We compared the cancer incidence of male United States Air Force (USAF) aircrew (342 cancers, 532,980.97 man-years) with non-flying Air Force officers (827 cancers, 1,084,370.08 man-years) between 1975-89.
Methods: Incident cancer cases for both aviators and non-flying officers were obtained from USAF hospitalization records. Age-adjusted standardized incidence ratios (SIR's) were calculated for aircrew using data from the National Cancer Institute's Surveillance Epidemiology and End Results (SEER) program. Aviator age-adjusted cancer rate ratios were also obtained using non-flying officers as an internal comparison group.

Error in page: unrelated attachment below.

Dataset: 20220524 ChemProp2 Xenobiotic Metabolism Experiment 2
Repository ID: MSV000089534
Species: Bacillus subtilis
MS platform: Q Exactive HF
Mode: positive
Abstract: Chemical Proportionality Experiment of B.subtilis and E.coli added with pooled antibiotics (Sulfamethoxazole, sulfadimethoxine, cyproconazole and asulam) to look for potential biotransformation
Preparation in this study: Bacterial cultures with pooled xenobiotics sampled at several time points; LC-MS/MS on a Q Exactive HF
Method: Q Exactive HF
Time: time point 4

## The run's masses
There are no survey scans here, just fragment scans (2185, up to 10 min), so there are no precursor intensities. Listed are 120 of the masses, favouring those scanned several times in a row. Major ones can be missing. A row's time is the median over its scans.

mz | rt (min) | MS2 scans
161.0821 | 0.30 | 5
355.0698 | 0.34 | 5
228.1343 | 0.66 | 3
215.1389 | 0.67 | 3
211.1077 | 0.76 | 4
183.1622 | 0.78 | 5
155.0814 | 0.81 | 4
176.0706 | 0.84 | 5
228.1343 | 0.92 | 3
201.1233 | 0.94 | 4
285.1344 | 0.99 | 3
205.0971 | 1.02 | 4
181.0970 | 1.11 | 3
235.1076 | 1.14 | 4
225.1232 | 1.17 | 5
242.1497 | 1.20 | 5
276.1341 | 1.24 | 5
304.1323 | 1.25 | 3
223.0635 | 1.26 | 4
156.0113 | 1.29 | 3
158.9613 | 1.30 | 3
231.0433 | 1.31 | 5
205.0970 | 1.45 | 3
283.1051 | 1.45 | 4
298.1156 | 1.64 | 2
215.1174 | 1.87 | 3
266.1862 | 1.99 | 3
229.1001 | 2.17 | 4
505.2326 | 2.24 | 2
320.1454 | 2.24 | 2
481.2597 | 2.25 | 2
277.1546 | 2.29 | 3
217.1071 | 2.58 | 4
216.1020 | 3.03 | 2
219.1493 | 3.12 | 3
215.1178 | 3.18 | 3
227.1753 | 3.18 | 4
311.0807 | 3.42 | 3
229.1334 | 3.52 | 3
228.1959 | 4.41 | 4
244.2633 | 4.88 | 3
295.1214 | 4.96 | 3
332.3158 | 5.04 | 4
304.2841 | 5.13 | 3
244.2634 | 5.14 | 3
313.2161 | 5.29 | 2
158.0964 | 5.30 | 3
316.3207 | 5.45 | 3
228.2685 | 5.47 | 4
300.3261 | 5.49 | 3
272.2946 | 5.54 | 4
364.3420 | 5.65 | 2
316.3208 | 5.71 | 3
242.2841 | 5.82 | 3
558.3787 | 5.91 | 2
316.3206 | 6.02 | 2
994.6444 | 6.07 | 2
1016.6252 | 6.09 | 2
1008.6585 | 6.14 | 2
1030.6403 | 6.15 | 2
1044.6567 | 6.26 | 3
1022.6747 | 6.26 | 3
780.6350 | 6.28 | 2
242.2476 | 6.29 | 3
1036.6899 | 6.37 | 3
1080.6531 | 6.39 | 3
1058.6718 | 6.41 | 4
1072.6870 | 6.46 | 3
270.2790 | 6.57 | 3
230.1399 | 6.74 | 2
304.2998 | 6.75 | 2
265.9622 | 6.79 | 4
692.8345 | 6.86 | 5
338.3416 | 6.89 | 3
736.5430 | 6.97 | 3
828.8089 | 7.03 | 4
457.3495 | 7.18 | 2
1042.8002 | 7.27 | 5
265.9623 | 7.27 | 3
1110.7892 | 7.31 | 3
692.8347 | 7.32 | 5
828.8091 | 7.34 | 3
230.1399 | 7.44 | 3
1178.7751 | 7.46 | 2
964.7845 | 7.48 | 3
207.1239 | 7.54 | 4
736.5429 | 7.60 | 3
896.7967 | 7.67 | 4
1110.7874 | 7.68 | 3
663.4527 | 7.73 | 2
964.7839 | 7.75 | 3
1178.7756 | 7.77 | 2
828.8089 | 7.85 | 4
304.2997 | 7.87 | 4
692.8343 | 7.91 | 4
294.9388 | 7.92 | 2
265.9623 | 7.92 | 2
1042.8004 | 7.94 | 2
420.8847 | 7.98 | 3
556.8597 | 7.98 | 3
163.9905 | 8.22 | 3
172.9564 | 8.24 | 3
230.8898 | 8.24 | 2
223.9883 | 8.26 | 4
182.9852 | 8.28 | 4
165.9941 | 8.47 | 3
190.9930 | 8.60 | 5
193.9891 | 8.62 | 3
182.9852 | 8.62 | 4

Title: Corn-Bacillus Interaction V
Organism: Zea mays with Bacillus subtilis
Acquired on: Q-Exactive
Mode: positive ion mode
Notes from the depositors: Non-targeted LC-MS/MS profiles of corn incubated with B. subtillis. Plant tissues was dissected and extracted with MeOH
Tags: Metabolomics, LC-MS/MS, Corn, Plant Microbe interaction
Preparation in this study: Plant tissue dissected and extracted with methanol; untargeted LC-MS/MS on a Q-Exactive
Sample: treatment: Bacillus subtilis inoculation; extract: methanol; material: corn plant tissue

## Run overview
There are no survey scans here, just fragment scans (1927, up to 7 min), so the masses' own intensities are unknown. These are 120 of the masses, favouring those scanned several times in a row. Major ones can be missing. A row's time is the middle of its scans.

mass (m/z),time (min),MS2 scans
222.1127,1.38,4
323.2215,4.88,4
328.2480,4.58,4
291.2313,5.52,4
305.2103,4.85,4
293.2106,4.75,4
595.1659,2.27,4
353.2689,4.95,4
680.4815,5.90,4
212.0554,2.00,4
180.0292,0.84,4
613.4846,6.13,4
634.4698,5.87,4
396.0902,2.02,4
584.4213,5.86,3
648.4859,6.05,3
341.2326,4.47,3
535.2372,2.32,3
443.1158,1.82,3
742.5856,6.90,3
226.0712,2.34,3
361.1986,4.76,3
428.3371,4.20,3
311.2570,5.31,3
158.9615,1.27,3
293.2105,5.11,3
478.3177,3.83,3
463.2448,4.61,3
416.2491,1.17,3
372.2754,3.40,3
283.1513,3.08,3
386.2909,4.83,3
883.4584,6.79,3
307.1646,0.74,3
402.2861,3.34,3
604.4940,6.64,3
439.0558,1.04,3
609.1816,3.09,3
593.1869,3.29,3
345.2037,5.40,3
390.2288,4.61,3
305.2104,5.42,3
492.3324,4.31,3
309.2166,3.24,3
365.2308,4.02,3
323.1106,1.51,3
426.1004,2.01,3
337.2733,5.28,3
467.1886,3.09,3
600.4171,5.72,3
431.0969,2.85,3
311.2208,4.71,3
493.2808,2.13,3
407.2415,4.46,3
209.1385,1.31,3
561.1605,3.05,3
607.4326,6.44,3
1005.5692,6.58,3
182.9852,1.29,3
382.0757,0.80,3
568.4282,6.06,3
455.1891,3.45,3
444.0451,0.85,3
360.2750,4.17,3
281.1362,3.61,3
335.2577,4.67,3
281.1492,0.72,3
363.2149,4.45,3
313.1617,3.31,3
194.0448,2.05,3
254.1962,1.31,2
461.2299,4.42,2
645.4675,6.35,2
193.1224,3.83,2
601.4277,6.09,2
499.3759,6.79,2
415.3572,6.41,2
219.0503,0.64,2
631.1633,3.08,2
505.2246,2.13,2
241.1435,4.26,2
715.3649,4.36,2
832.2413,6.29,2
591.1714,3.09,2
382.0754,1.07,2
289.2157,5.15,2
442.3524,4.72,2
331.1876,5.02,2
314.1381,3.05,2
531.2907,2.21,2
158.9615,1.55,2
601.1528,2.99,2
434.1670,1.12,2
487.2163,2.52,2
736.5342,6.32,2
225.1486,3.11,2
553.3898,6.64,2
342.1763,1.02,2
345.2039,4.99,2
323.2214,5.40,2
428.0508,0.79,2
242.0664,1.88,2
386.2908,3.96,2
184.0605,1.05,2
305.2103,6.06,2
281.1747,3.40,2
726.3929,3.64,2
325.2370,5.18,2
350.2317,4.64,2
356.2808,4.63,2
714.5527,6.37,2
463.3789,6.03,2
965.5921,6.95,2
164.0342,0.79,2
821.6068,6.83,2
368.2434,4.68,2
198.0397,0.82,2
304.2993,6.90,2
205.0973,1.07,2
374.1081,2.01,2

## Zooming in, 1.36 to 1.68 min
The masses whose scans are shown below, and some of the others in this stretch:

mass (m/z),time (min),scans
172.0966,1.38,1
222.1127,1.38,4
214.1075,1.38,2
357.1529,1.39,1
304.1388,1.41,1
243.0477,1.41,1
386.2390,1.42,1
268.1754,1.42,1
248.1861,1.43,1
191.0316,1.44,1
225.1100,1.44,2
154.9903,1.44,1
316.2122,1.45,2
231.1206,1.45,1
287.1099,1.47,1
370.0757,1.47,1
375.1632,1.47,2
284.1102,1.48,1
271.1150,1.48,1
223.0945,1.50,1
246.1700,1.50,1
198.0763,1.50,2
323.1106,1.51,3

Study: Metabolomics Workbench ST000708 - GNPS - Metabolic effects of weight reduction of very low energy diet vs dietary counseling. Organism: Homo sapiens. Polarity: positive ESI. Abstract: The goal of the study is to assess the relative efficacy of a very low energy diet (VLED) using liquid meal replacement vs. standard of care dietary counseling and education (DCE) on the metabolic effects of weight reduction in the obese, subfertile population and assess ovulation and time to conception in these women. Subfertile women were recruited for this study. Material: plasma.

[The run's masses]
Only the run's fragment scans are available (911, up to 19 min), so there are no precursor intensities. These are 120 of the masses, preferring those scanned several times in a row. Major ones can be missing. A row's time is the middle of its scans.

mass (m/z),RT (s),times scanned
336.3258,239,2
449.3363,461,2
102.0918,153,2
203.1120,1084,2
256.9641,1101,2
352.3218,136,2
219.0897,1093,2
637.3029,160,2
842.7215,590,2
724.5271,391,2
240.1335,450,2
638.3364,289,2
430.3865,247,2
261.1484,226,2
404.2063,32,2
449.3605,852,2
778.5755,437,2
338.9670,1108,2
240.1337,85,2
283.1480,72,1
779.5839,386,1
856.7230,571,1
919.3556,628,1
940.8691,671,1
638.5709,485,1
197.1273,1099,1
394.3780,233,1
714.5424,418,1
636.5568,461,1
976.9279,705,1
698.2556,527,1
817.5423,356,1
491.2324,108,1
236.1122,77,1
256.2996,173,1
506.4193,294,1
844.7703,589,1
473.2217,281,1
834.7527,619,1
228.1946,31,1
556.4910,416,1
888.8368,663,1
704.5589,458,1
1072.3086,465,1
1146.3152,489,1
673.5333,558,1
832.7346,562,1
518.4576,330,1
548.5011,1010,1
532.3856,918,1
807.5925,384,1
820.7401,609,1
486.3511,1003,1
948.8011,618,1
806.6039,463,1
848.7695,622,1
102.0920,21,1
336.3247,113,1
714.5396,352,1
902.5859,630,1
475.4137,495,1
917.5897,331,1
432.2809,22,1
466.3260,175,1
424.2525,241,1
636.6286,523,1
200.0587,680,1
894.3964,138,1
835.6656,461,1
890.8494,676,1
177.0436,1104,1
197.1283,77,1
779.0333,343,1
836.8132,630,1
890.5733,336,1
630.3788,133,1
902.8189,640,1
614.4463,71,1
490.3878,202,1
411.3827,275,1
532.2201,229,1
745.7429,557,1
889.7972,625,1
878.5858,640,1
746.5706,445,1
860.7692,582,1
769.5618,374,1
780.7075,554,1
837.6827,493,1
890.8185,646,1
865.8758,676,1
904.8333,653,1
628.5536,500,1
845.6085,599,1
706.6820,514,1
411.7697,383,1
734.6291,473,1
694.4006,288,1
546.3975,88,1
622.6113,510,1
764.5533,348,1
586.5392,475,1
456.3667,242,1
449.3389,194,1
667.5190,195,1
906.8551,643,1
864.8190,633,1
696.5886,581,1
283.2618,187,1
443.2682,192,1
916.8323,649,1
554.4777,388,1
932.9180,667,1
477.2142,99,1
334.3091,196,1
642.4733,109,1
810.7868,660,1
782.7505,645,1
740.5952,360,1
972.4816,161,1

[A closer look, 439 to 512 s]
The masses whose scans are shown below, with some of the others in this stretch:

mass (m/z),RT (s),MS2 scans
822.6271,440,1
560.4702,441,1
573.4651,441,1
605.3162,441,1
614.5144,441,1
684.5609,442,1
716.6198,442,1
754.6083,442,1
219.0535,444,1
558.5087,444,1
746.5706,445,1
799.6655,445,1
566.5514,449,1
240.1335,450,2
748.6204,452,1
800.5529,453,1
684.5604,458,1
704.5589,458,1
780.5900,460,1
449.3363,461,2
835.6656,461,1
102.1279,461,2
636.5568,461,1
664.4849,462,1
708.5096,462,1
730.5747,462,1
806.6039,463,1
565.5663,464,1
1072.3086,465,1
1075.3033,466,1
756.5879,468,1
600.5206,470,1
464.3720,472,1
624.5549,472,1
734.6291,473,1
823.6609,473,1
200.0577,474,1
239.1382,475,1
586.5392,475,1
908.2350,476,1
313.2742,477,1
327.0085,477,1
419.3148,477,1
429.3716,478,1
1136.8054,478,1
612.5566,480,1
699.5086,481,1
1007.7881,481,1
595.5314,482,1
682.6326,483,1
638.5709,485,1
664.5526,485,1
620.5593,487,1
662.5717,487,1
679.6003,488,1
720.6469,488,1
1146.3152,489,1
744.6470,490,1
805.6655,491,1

Results: We observed statistically significant excesses of aircrew cancers for all sites, testis, and urinary bladder. All other aviator cancer classifications were not significantly different from the comparison cohort; most notably, cancers of the colon and rectum, skin (both malignant melanoma and non-epithelial), brain and nervous system, Hodgkin's Disease and leukemias.
Conclusion: Previous studies of commercial pilots that demonstrated excesses of these cancers may have been biased by the use of external comparison groups. We used an internal comparison population to reduce selection bias, information bias and confounding. From these data we detected notable excess aircrew cancer risk for cancers of the testis, urinary bladder, and all sites combined.